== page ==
Cades Cove Missionary Baptist Church
John and Lucretia Oliver introduced the Baptist denomination to Cades Cove in 1825 when they organized a branch of the Miller’s Cove Baptist Church there. The Cades Cove Baptist Church was pronounced an independent entity in 1829. Church unity would be short-lived, however, as the 1830′ s saw a division among Baptist churches throughout East Tennessee because of what was known as the Anti-Division Split.
In Cades Cove as in the rest of the Smokies, Baptists were divided into camps of members who supported missionary work, temperance societies and Sunday schools and those that didn’t. Some thought there was no Biblical support for those things. These differences led to Pastor Johnson Adams and a number of congregants being dismissed from the original Baptist church. The group would band together to establish the Cades Cove Missionary Baptist Church on May 15, 1841. The remaining congregation of the Cades Cove Baptist Church then changed its name to the Primitive Baptist Church.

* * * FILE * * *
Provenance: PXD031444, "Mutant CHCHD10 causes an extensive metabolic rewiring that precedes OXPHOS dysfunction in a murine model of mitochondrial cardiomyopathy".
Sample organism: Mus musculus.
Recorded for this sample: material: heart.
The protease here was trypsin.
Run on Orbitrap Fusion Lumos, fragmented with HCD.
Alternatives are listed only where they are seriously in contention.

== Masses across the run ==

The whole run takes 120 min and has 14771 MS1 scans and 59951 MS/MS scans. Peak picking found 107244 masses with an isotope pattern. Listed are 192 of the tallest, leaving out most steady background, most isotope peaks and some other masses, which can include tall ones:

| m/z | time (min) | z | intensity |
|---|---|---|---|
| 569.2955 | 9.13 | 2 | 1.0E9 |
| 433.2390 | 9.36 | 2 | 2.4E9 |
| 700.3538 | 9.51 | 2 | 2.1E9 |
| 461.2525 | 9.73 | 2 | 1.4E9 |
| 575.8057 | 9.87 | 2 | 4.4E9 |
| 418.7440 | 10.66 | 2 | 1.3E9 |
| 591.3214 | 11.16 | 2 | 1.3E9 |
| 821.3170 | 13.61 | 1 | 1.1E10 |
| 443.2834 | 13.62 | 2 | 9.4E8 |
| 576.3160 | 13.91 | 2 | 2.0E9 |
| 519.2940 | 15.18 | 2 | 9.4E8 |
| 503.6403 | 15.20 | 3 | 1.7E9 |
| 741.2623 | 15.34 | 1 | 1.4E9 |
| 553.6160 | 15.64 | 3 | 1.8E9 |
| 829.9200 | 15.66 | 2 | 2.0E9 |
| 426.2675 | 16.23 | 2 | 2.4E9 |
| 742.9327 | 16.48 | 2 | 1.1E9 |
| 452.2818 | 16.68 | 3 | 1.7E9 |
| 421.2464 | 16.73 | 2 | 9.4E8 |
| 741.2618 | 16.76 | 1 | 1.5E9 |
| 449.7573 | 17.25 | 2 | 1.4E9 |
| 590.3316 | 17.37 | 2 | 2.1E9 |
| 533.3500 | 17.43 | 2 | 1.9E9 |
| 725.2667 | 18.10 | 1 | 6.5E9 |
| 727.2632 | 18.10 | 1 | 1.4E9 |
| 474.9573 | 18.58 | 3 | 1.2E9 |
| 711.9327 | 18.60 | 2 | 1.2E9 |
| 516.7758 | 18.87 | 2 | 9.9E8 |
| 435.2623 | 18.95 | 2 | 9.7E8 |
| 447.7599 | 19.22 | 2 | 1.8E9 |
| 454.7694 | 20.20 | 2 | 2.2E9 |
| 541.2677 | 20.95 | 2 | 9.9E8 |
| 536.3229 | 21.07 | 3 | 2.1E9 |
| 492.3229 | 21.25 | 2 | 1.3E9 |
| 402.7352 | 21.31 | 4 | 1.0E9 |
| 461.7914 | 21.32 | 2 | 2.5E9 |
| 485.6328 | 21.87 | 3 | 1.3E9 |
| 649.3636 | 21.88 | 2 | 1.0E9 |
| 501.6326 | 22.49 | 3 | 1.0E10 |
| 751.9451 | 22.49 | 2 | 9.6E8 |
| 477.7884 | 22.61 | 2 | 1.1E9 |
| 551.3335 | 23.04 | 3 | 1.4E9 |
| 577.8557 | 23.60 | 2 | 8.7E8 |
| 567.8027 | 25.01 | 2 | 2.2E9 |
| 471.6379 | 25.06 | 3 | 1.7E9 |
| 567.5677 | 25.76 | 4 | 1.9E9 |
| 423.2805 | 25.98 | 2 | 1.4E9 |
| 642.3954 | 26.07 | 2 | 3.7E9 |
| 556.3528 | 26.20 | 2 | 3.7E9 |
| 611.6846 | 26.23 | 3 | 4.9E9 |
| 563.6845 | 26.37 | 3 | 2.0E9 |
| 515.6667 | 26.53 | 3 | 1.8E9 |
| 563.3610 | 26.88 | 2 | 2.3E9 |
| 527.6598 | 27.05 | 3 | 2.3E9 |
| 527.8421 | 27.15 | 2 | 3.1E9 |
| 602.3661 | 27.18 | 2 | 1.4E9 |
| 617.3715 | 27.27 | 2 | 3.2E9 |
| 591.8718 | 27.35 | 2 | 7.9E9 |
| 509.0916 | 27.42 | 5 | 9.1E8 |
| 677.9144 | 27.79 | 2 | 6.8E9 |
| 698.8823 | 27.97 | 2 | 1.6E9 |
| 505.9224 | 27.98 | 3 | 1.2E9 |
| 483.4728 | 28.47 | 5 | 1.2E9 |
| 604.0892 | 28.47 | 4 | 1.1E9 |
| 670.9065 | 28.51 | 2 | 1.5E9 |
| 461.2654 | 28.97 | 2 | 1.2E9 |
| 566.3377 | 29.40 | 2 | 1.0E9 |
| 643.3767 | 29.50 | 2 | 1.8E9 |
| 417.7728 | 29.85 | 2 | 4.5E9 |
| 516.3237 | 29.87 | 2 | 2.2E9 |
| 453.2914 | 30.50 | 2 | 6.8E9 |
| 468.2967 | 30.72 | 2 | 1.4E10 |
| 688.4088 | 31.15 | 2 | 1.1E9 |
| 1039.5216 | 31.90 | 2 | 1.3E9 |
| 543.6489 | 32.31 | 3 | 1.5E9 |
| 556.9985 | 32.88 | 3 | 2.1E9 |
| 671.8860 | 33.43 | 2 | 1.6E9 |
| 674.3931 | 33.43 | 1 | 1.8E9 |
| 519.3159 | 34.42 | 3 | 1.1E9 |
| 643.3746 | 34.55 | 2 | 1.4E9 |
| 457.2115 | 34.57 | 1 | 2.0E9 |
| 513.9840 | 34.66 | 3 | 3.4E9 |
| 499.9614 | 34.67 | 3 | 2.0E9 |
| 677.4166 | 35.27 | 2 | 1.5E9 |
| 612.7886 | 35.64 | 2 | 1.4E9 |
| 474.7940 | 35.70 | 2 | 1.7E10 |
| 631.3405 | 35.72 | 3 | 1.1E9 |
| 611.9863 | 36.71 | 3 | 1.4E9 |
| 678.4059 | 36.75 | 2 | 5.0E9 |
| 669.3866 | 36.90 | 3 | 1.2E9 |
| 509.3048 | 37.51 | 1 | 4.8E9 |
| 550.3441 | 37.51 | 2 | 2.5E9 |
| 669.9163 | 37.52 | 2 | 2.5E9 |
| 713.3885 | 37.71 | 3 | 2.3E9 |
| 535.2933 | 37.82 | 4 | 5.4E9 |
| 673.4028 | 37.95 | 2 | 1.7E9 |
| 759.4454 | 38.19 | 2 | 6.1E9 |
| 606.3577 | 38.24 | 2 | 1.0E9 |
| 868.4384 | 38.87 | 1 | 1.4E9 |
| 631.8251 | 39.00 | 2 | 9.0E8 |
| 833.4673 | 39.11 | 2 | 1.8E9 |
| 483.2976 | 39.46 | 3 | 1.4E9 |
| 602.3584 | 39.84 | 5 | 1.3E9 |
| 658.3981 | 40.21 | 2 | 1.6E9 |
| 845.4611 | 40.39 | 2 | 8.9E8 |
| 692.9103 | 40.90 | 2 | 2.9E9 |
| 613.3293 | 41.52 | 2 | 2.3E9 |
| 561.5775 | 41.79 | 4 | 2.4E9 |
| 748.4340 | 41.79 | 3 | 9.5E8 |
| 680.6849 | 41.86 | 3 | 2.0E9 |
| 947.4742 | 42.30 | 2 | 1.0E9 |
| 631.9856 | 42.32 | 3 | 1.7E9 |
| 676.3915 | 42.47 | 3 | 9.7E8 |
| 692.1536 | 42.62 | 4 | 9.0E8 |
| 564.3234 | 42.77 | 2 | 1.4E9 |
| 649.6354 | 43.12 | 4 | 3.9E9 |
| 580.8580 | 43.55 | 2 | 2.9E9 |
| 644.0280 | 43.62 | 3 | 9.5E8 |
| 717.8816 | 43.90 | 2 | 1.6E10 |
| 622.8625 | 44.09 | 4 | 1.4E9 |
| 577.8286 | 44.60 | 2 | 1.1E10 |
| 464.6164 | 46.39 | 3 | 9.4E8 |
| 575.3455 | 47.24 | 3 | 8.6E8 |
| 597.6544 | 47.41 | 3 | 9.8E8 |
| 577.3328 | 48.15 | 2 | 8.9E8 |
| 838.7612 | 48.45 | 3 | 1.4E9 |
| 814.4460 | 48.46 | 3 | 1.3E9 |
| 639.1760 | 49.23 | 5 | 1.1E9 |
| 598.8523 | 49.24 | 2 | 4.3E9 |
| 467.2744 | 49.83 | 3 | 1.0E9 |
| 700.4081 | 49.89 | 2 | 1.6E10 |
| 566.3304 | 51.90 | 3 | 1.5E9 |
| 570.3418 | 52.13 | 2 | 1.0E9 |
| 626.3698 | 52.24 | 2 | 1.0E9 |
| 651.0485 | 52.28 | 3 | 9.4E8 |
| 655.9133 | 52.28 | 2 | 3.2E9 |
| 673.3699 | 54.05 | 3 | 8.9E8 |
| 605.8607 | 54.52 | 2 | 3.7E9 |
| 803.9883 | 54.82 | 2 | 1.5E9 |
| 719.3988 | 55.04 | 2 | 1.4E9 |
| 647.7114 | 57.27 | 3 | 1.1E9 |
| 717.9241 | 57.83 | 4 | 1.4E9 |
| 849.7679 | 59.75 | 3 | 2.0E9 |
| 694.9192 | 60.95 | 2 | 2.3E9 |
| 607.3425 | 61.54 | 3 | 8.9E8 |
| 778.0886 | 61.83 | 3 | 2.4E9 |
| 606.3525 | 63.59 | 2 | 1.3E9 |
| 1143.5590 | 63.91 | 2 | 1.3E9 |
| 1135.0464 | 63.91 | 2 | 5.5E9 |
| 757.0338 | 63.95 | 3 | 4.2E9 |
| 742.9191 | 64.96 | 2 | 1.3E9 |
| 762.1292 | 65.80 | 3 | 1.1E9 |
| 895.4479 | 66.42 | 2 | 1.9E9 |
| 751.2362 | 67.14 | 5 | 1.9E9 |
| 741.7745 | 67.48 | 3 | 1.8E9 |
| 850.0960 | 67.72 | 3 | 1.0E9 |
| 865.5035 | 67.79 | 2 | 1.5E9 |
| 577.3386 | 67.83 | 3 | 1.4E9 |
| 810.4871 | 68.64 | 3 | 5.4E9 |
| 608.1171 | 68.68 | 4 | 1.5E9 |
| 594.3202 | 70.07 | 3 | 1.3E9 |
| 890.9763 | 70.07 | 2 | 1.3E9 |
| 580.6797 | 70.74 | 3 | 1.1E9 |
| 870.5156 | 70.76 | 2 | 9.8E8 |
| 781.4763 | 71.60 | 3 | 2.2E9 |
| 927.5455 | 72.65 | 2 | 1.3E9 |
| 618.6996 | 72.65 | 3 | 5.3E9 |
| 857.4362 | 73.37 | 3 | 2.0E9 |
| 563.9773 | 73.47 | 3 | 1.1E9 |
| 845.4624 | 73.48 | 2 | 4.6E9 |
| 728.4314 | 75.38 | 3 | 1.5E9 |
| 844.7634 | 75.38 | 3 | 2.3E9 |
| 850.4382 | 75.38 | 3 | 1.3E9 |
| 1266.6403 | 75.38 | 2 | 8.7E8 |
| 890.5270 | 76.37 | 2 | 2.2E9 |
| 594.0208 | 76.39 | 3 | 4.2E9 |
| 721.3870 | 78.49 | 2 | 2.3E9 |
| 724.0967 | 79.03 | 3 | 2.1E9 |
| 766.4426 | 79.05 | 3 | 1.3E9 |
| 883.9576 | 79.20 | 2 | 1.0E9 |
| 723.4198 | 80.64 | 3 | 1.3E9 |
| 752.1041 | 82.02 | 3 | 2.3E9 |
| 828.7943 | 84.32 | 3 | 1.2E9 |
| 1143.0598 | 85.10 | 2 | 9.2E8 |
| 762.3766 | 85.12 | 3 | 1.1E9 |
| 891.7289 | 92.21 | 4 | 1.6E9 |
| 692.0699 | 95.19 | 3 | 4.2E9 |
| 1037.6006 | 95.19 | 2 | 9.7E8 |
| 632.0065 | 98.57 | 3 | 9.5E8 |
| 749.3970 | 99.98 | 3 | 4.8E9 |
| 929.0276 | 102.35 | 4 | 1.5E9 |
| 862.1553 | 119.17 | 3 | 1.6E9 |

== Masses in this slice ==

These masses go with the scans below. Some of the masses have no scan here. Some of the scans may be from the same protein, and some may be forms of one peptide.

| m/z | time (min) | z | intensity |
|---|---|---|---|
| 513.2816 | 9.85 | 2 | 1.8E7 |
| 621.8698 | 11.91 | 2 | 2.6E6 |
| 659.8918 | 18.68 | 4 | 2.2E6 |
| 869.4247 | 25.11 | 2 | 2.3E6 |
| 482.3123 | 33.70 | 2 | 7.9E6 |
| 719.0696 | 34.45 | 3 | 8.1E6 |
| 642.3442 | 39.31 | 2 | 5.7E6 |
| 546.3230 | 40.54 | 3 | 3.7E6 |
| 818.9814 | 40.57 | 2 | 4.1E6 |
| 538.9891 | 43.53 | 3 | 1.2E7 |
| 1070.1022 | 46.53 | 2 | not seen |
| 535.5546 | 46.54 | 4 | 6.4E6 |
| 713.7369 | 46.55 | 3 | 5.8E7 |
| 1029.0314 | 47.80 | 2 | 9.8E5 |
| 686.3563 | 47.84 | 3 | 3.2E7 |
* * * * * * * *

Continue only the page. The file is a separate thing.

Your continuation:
The start was rocky for the Cades Cove Missionary Baptist Church . They had no meeting house and had to meet in individual homes. Sometimes they made arrangements to meet at the Primitive Baptist or Methodist church buildings. Also, in the Smokies there was much confusion over the Civil War. During the Civil War and reconstruction, the Missionary Baptists didn’t meet for long periods of time. After the war however, they had a particularly successful revival and were able to erect their own church building in the Cades Cove area of the Smoky Mountains. Their church was constructed on Hyatt Hill in 1894, with their rolls bulging with 40 members. Eventually the rolls grew to over one hundred. In 1915, a new building was needed and was created in the present location.